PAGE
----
It’s been a battle, a miserable one at that. While many people openly accept a leadership position, I have constantly fought it.
My natural self goes left when everyone else is going right. I am at my best when I feel I am free. Free to speak and free to act. I don’t like being controlled or caged.
In teams, I am your jolly good floor member, but a miserable leader. I find managing people and operations a chore. Though I make friend easily, I find that I prefer being independent of teams, I work better with other experts on project teams and I work very well alone.
I am as introverted as I am extroverted. A lot of people don’t realise that I am as high as I am low. If I am on a high for 3 days dissipating energy, I need 3 days of introspection to retreat and recover. I am open and I am closed.
I have no desire to lead, yet I have an innate desire to influence change. Does that even make sense? Isn’t leadership about influence and change? Therein lies the battle I have faced for the last 10 years.
Unlike many founders, when I started Kendor Consulting, I had no desire, nor plan to be a CEO. Kendor served as a vehicle to channel my creativity. I didn’t know any other way to package my ideas, so I founded a company.
When I look back at my journals from 2003 to 2009, the year Kendor Consulting was founded. I see my scribbles of whom I wanted to be. I see, Consultant, Expert, Influencer, Trainer, Independent, Facilitator, Author, I don’t see CEO.
If I saw the job for Kendor Consulting CEO, I would never apply, for me it is not so much that I don’t qualify to be CEO, I genuinely had no interest.
In 2018, I was so troubled that I went to see a therapist, I was diagnosed with moderate depression. The cause of my depresdion was very well known to me. I was in a state of constant conflict with whom I felt I was versus what I was.
The assessment I took revealed two things, one of which I always knew, that I had a very high sense of self awareness. In fact, I was commended and told I was almost too self aware. Adora knows herself. I can tell you all my strengths and weaknesses in 2 minutes without batting an eyelid.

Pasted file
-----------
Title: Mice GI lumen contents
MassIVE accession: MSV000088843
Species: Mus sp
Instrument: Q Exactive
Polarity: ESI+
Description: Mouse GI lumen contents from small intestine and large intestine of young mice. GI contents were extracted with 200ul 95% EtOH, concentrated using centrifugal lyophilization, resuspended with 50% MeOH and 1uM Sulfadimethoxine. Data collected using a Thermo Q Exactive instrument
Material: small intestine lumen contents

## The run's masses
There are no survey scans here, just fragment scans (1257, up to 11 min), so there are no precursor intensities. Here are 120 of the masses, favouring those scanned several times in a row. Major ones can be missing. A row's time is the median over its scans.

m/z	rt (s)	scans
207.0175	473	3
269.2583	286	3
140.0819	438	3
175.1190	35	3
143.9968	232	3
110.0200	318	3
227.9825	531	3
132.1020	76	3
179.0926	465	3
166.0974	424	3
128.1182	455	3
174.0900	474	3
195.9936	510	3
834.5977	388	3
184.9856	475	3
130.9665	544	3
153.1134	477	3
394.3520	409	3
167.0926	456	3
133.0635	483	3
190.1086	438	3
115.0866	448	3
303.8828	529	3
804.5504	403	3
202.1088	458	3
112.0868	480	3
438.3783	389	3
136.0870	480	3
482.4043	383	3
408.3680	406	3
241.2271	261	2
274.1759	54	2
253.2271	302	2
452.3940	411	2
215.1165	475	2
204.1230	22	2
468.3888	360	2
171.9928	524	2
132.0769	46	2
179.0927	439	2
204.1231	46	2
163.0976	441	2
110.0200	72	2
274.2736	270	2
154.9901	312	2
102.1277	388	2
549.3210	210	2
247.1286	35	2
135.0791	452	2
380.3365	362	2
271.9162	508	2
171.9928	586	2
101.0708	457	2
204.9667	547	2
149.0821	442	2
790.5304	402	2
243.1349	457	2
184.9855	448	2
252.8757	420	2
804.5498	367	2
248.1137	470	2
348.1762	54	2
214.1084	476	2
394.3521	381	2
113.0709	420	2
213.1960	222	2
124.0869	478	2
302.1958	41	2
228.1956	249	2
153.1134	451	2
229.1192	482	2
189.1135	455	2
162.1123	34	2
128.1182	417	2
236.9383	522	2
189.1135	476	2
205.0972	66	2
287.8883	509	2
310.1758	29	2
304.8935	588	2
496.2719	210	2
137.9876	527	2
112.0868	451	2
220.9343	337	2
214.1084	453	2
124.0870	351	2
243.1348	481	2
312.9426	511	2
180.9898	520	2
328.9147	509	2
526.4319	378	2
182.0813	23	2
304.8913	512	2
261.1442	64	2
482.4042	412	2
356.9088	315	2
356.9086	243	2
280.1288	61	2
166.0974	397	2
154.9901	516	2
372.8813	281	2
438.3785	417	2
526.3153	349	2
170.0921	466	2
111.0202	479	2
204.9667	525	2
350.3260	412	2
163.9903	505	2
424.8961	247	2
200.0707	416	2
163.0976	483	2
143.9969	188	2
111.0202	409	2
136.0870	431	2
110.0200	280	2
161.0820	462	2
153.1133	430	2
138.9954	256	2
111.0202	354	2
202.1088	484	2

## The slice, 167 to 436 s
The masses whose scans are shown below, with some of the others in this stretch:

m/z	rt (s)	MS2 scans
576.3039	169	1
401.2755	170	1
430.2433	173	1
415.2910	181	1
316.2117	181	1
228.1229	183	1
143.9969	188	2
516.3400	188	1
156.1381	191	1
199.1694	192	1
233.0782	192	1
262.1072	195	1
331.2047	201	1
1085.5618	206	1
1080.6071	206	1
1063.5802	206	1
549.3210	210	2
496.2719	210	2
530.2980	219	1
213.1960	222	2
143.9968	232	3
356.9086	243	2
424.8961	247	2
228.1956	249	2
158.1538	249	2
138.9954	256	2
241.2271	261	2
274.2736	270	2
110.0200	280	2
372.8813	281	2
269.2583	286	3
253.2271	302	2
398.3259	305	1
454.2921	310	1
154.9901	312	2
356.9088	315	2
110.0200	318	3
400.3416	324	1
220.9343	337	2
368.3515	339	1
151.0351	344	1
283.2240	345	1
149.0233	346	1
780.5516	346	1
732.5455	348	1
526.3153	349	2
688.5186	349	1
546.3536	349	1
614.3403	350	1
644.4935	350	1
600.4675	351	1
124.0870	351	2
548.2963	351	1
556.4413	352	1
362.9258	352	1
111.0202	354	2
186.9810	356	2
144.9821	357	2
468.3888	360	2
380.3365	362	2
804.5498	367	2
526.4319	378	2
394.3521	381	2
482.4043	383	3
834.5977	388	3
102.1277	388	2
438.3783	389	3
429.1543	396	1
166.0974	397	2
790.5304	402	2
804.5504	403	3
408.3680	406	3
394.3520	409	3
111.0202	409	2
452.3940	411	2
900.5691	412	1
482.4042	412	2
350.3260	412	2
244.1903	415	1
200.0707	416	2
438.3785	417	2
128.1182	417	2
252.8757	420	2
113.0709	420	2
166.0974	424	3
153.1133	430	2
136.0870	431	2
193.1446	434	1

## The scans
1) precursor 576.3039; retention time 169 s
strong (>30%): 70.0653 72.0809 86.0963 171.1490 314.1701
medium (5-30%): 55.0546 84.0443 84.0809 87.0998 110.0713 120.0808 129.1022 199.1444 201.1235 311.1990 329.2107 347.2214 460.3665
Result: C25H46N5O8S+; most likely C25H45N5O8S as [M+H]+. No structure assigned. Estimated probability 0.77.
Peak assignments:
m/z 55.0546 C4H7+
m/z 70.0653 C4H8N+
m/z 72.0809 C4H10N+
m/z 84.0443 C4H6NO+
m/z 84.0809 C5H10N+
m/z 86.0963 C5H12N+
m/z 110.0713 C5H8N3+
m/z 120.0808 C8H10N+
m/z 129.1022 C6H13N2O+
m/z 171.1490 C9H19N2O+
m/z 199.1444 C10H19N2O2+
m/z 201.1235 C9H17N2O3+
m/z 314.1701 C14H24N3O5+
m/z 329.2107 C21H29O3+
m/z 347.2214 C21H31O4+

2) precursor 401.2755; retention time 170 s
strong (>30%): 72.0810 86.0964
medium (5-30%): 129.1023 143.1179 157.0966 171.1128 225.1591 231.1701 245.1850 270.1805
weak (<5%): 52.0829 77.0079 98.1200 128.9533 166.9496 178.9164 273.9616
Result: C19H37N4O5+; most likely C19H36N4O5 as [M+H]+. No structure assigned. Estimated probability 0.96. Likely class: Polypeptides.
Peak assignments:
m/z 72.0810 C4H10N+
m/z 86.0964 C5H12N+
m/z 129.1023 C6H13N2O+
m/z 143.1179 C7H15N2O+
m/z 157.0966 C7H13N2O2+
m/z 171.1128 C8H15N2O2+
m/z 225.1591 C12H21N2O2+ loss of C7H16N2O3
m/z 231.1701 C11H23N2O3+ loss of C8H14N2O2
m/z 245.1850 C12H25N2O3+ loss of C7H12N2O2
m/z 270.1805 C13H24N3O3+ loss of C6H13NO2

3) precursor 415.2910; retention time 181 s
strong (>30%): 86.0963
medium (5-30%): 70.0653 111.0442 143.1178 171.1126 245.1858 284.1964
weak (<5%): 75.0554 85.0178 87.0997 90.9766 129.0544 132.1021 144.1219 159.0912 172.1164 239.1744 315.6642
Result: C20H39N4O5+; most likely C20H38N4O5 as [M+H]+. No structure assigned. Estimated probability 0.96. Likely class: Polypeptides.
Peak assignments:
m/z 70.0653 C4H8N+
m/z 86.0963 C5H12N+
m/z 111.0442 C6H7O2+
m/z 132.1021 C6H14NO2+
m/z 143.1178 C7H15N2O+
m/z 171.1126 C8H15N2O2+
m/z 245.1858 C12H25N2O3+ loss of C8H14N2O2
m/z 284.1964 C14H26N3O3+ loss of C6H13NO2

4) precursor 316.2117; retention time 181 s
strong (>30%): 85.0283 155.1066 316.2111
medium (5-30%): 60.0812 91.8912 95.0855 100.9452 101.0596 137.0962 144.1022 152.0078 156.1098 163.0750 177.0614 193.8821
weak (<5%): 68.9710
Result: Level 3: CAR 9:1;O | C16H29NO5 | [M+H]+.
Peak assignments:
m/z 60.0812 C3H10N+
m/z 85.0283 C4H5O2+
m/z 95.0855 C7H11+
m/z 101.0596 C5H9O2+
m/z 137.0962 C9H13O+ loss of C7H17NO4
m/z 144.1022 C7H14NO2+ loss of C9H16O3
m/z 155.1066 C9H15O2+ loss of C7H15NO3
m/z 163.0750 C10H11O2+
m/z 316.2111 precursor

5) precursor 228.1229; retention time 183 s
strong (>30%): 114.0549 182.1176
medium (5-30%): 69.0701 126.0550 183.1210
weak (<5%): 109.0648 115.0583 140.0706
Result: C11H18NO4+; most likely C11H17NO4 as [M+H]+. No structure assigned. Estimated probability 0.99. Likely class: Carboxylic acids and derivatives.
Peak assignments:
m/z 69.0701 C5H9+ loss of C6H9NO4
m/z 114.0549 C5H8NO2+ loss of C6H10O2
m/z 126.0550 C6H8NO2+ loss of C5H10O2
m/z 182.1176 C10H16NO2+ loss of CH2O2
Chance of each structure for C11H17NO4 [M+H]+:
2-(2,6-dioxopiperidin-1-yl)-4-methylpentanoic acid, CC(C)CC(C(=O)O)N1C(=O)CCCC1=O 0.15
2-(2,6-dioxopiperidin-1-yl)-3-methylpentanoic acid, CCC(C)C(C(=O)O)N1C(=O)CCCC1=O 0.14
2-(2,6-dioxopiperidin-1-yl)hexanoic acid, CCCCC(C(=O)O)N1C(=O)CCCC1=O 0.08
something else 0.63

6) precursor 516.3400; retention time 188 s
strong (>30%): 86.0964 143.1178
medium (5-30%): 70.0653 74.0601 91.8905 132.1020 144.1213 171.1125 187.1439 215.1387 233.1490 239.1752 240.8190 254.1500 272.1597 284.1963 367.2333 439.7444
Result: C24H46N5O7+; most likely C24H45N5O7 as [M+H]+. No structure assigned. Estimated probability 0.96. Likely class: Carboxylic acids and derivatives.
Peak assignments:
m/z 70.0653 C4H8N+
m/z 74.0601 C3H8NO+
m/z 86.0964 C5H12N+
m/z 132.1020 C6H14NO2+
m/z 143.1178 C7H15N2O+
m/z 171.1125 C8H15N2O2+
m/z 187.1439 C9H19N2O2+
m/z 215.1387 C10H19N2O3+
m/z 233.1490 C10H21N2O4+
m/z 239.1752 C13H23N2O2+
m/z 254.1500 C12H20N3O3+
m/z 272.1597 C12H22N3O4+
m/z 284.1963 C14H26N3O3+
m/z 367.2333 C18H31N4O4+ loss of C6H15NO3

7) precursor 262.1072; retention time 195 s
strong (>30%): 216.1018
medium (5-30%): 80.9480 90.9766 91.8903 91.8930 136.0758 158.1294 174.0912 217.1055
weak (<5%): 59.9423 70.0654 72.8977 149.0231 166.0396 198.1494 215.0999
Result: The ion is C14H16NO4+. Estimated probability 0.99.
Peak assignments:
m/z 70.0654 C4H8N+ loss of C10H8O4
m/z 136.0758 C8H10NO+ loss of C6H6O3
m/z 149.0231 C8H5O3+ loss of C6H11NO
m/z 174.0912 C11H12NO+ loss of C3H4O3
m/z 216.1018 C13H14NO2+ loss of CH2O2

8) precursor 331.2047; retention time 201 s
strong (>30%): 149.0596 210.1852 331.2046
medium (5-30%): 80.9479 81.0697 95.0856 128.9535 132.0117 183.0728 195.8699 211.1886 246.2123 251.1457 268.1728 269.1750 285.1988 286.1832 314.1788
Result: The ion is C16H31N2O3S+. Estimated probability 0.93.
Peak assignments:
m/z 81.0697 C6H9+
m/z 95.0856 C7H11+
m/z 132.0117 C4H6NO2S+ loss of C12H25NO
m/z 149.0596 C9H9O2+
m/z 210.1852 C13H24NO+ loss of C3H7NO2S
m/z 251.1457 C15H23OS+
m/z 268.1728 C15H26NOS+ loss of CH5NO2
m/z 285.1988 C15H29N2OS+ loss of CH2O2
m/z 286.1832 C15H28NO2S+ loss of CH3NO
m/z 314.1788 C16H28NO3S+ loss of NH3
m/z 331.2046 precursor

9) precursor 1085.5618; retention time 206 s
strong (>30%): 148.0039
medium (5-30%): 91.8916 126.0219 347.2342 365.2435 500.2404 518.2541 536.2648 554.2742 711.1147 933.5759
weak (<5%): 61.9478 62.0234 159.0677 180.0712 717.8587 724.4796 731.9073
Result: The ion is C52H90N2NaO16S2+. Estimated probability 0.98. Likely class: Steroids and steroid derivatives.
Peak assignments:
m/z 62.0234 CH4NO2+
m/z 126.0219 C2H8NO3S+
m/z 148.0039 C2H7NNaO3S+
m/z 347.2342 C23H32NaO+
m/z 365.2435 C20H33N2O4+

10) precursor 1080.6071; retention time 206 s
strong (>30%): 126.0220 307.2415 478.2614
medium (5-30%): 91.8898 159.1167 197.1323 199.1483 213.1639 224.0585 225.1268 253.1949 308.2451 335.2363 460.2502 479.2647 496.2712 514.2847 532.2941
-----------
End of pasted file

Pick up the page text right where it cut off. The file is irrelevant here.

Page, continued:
On the flip side, the results revealed something I never knew about myself, a real shocker, the cause of my misery; the inability to accept my reality. I had scored very low in accepting the reality of my situation.
I paused for a bit, to let it sink in…I was miserable because I refused to accept the reality of the situation which was that regardless of whether I desired to lead or not, I was in a leadership position. For crying out loud, I founded a firm which has survived for 10 years, I was responsible for its vision and mission. I was responsible for ensuring the viability of the organisation and its staff. Regardless of whether I wanted to or not, that was my reality. And if I wanted to change it, I definitely could, but for now, at that moment in time, whether I accepted it or not, I occupied the position of CEO. Adora, get over it. What a hot slap in my face. Jesus!
It was the inner conflict that was causing the misery and the misery was long and painful one that I had suffered for so long.
This was about a year ago. Yes, it has taken a year for that message to sink in.
I have finally accepted my position, 10 years later. And because I have accepted it, I can finally do something about it. I have taken control of a situation that I lost control of.
I have accepted the reality. Now I can work on changing it.
For the first time in 10 years, I am hiring a management team for Kendor Consulting. The company Adora founded 10 years ago has transcended Adora, now Adora has to do the needful, put in the right structure so that both Kendor Consulting and Adora can thrive.
And now I truly understand the quote that says ‘God does not call the qualified, he qualifies the called.’
I know God will qualify me, because he called me.
Have you ever battled inner conflict? How did you manage it?